You can read about what just happened here: LINK I would recommend that everyone read through that because it is well-written, factual and educational. Let me just put some meat on the bones there by explaining the signficance of this event. Everyone who trades this stuff knows that there is a massively inordinantly large amount of outstanding April silver contracts still open with last delivery day being next Thurs, 3/31. As of today there were still 632 open contracts representing 3.16 million ounces of silver. I have never seen this large amount of open contracts so late in the delivery process. And given that the Comex is reporting as of yesterday that over 41 million ounces of silver are available for delivery, it tends to raise a lot of skepticism about the amount of silver that is actually physically there to be delivered. Historically, most open contracts in a delivery month get filled within the first two weeks of that month. If this view is correct, it would make sense then that JPM wanted to rush through the approval of a licensed vault that it make phantom deliveries into and no one would know the difference unless they ask for delivery out of the vault. Again, probability analysis would say that very little of that silver will be called upon like that (by the way, anyone can track the reported flows of silver in and out of Comex vaults at the CME website: LINK – you can also track daily changes in open interest, etc on that site, that’s how I know that very little metal that is delivered actually is demanded from the Comex vaults).
JPM’s Game Of Chicken
As you can see, JPM likely does not have the resources to make good on the actual phsyical delivery of all of the silver that is standing for delivery. So the next best alternative is to play the odds and deliver electronic silver into a surrepetitiously approved vault and anticipate that most, if not all, of the deliverees (the “stoppers”) will never ask for private delivery.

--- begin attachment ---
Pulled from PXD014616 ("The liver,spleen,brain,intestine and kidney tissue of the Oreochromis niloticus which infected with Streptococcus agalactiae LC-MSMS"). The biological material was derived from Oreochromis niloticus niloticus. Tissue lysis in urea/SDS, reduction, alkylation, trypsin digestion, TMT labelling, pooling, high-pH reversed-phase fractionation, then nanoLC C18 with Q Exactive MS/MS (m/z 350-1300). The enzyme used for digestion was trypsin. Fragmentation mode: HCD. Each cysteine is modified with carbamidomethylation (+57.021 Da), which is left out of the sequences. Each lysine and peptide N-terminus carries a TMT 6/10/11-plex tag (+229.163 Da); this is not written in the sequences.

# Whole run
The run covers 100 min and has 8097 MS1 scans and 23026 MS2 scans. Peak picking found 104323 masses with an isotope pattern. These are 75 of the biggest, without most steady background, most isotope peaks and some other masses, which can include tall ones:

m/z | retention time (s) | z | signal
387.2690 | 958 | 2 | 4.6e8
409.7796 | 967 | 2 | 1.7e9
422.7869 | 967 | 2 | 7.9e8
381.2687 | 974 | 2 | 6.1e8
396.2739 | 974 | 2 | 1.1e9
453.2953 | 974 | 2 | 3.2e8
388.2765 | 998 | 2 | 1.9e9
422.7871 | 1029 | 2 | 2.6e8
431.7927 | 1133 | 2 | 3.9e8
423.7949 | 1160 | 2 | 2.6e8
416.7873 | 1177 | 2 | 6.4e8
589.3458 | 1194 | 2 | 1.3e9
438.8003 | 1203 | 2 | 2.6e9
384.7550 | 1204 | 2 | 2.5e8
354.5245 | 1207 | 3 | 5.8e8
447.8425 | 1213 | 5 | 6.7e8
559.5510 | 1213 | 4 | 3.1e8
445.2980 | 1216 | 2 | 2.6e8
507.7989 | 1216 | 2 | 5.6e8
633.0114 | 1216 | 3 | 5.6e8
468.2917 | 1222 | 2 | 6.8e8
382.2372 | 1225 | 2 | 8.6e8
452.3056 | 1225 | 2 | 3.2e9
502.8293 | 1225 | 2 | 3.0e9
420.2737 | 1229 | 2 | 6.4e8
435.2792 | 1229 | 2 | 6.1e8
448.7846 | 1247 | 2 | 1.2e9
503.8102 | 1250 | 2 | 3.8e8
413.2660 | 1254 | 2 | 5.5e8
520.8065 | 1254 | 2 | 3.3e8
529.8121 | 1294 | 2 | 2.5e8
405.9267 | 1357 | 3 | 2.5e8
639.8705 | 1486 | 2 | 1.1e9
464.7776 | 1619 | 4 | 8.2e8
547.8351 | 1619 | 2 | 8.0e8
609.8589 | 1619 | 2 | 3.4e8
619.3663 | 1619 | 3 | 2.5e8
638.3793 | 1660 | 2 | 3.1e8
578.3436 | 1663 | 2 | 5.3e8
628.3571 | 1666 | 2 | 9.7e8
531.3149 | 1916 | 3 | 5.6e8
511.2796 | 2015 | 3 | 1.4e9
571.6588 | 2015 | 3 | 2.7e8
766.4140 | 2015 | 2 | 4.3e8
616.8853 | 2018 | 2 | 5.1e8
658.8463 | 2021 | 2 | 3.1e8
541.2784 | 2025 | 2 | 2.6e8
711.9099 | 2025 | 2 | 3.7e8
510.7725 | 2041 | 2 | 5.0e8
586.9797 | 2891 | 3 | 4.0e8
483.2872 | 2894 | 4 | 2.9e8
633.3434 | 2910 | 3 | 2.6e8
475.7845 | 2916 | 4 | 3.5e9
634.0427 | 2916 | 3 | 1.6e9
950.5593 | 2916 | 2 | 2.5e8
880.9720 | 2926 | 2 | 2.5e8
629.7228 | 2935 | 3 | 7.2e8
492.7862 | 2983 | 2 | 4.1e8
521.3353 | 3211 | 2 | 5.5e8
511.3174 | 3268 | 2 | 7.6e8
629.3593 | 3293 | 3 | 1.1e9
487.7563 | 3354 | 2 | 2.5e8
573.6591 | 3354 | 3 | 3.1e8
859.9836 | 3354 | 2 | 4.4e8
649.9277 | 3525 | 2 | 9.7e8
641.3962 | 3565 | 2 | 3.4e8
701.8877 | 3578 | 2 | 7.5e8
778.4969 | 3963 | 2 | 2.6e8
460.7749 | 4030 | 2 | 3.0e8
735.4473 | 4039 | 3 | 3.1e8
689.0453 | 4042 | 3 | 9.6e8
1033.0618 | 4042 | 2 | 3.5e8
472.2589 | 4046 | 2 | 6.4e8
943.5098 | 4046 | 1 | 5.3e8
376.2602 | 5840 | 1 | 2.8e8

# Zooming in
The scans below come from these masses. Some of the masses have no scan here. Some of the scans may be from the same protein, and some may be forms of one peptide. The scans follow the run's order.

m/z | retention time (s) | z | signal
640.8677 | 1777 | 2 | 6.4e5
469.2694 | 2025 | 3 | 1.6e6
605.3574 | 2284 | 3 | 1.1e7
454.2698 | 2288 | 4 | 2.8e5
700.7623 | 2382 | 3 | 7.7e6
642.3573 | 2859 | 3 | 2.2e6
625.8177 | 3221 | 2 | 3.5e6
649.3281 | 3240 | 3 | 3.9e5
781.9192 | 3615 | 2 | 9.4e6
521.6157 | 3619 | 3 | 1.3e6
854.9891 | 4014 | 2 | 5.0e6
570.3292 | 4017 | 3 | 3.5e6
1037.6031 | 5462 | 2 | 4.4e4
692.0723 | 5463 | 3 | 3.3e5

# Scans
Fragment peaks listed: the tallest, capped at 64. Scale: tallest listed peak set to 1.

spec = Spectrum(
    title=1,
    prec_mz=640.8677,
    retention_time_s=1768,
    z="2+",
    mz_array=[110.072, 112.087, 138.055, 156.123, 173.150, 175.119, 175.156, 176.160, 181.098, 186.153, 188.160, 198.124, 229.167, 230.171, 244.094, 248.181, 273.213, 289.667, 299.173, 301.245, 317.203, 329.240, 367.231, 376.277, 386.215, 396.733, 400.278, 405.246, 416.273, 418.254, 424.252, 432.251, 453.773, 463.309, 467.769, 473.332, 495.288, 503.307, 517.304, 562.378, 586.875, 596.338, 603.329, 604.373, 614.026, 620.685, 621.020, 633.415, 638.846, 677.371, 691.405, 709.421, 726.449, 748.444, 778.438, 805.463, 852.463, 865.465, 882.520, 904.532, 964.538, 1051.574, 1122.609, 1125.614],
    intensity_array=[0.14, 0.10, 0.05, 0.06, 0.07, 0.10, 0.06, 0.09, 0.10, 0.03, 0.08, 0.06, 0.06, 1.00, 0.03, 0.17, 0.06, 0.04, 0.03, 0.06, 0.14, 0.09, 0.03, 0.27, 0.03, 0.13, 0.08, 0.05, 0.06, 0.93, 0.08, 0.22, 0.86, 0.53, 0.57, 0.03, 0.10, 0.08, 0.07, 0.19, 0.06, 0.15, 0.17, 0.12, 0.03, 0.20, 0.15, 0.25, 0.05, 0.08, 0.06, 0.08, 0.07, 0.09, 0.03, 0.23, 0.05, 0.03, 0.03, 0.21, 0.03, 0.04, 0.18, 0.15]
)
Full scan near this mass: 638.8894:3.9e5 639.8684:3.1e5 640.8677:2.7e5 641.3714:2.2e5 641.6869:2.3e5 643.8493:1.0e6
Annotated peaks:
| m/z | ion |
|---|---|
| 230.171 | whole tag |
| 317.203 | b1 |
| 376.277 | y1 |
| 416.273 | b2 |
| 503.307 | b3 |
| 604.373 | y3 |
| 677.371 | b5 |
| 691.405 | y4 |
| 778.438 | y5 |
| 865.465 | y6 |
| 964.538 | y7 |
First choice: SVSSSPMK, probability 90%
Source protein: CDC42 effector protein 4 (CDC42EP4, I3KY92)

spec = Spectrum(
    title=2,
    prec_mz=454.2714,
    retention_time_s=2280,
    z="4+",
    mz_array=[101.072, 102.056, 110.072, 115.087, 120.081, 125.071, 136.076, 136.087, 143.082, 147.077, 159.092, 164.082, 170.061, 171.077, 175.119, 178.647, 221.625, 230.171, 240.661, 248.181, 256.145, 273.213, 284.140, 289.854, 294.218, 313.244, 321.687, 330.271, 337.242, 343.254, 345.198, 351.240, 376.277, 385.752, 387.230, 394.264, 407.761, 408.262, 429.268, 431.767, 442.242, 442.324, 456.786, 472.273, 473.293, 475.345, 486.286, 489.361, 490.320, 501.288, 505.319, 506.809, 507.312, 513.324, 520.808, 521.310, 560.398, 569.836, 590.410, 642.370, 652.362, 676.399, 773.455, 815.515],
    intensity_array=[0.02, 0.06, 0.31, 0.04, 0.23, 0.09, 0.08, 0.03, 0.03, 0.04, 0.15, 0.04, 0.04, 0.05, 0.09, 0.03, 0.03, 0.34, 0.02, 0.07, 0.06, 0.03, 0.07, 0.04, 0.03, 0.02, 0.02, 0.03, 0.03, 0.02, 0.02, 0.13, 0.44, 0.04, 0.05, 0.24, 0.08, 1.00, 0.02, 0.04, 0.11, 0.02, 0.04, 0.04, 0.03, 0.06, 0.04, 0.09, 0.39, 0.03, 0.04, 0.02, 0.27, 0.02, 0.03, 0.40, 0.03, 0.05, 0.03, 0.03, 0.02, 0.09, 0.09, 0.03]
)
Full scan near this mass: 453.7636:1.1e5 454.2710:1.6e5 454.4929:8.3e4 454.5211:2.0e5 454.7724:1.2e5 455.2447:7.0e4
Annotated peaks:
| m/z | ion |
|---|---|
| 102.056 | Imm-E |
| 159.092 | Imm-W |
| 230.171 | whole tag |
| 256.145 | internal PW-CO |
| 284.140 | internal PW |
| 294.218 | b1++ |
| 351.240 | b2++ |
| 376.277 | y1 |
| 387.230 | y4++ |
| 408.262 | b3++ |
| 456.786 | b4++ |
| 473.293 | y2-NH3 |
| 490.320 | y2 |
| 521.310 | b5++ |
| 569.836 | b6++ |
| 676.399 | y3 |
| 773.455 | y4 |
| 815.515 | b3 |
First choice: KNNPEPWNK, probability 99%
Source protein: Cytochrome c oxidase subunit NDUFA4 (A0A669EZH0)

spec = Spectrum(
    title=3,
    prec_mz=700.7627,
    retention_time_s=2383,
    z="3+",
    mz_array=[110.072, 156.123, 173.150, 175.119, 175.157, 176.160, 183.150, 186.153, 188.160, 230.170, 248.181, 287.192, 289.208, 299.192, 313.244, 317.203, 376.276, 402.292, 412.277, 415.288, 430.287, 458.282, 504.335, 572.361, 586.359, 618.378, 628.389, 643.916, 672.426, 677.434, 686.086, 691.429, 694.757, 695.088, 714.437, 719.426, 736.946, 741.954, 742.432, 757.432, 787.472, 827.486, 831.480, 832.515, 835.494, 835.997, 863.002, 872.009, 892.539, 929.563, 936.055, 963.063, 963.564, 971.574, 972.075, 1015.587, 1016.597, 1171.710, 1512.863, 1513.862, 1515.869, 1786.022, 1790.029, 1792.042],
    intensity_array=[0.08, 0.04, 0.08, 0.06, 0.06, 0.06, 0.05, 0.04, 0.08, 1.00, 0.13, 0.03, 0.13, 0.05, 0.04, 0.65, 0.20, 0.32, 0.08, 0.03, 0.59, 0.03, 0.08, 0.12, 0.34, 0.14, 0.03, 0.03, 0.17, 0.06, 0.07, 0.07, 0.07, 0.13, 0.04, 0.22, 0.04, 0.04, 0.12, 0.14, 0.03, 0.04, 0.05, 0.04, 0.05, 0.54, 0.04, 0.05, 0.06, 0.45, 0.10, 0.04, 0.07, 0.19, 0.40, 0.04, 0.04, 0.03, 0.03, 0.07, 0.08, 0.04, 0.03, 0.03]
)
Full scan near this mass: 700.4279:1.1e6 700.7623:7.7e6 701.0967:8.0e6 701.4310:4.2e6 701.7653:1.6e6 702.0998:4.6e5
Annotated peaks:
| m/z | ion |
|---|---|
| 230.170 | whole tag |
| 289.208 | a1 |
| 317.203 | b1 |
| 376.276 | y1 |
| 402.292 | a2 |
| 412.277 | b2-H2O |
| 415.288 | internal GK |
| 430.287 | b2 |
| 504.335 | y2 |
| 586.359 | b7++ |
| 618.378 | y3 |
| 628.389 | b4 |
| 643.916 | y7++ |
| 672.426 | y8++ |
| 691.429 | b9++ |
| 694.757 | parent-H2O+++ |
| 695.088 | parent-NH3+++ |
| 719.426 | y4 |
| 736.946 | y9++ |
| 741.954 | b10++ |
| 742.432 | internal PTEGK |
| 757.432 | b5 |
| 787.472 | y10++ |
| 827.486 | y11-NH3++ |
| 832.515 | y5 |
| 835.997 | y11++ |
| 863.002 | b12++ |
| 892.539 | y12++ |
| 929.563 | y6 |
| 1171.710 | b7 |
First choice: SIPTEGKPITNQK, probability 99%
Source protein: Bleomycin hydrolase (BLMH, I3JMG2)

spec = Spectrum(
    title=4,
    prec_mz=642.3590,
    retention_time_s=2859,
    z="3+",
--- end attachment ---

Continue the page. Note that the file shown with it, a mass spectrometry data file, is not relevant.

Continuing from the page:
Our fund, however, stood for delivery of 3 contracts this month. We were given notice on one of them right after first notice day and that silver was made available by HSBC to be picked up by our carrier and delivered to our private depository within the appropriate timeframe. HSBC, however, changed the rules on the other 2 contracts. We were notified that the silver for the other two contracts was being delivered last week. Why they waited 3 weeks to notifiy us on the other two is open for conjecture. HOWEVER, this time HSBC informed my partner that in order for us to send a carrier to pick up the bars he had to fill out a bunch of paperwork and send a copy of his driver’s license and that it would take HSBC five days to process everything. Today being the 5th day, we called for a status update. They informed him that he had to send them a copy of his passport because his driver’s license had expired. I’m not sure how long it would have been before they notified us of that fact if we had not called.
The point here is that we are now seeing all kinds of tactics being legally – and illegally – employed in order to make the process of taking delivery of metal from the Comex more burdensome and further enabling the big ponzi scheme to keep going on there. But the fact of the matter stands that events like the JPM vault and the sudden new delivery requirements of HSBC serve to further amplify the fact that the Comex and SLV are running out of actual physical silver and the desperation to hide this fact is growing stronger.
While I still don’t expect that a Comex delivery default will occur this month, or even this year, the cracks in the system are growing wider and one of these days we will wake up in the morning to find gold and silver prices that are several multiples higher than the day before and the bid/ask spread in the markets for these products will be a country mile wide. THAT is a day that will fun watch…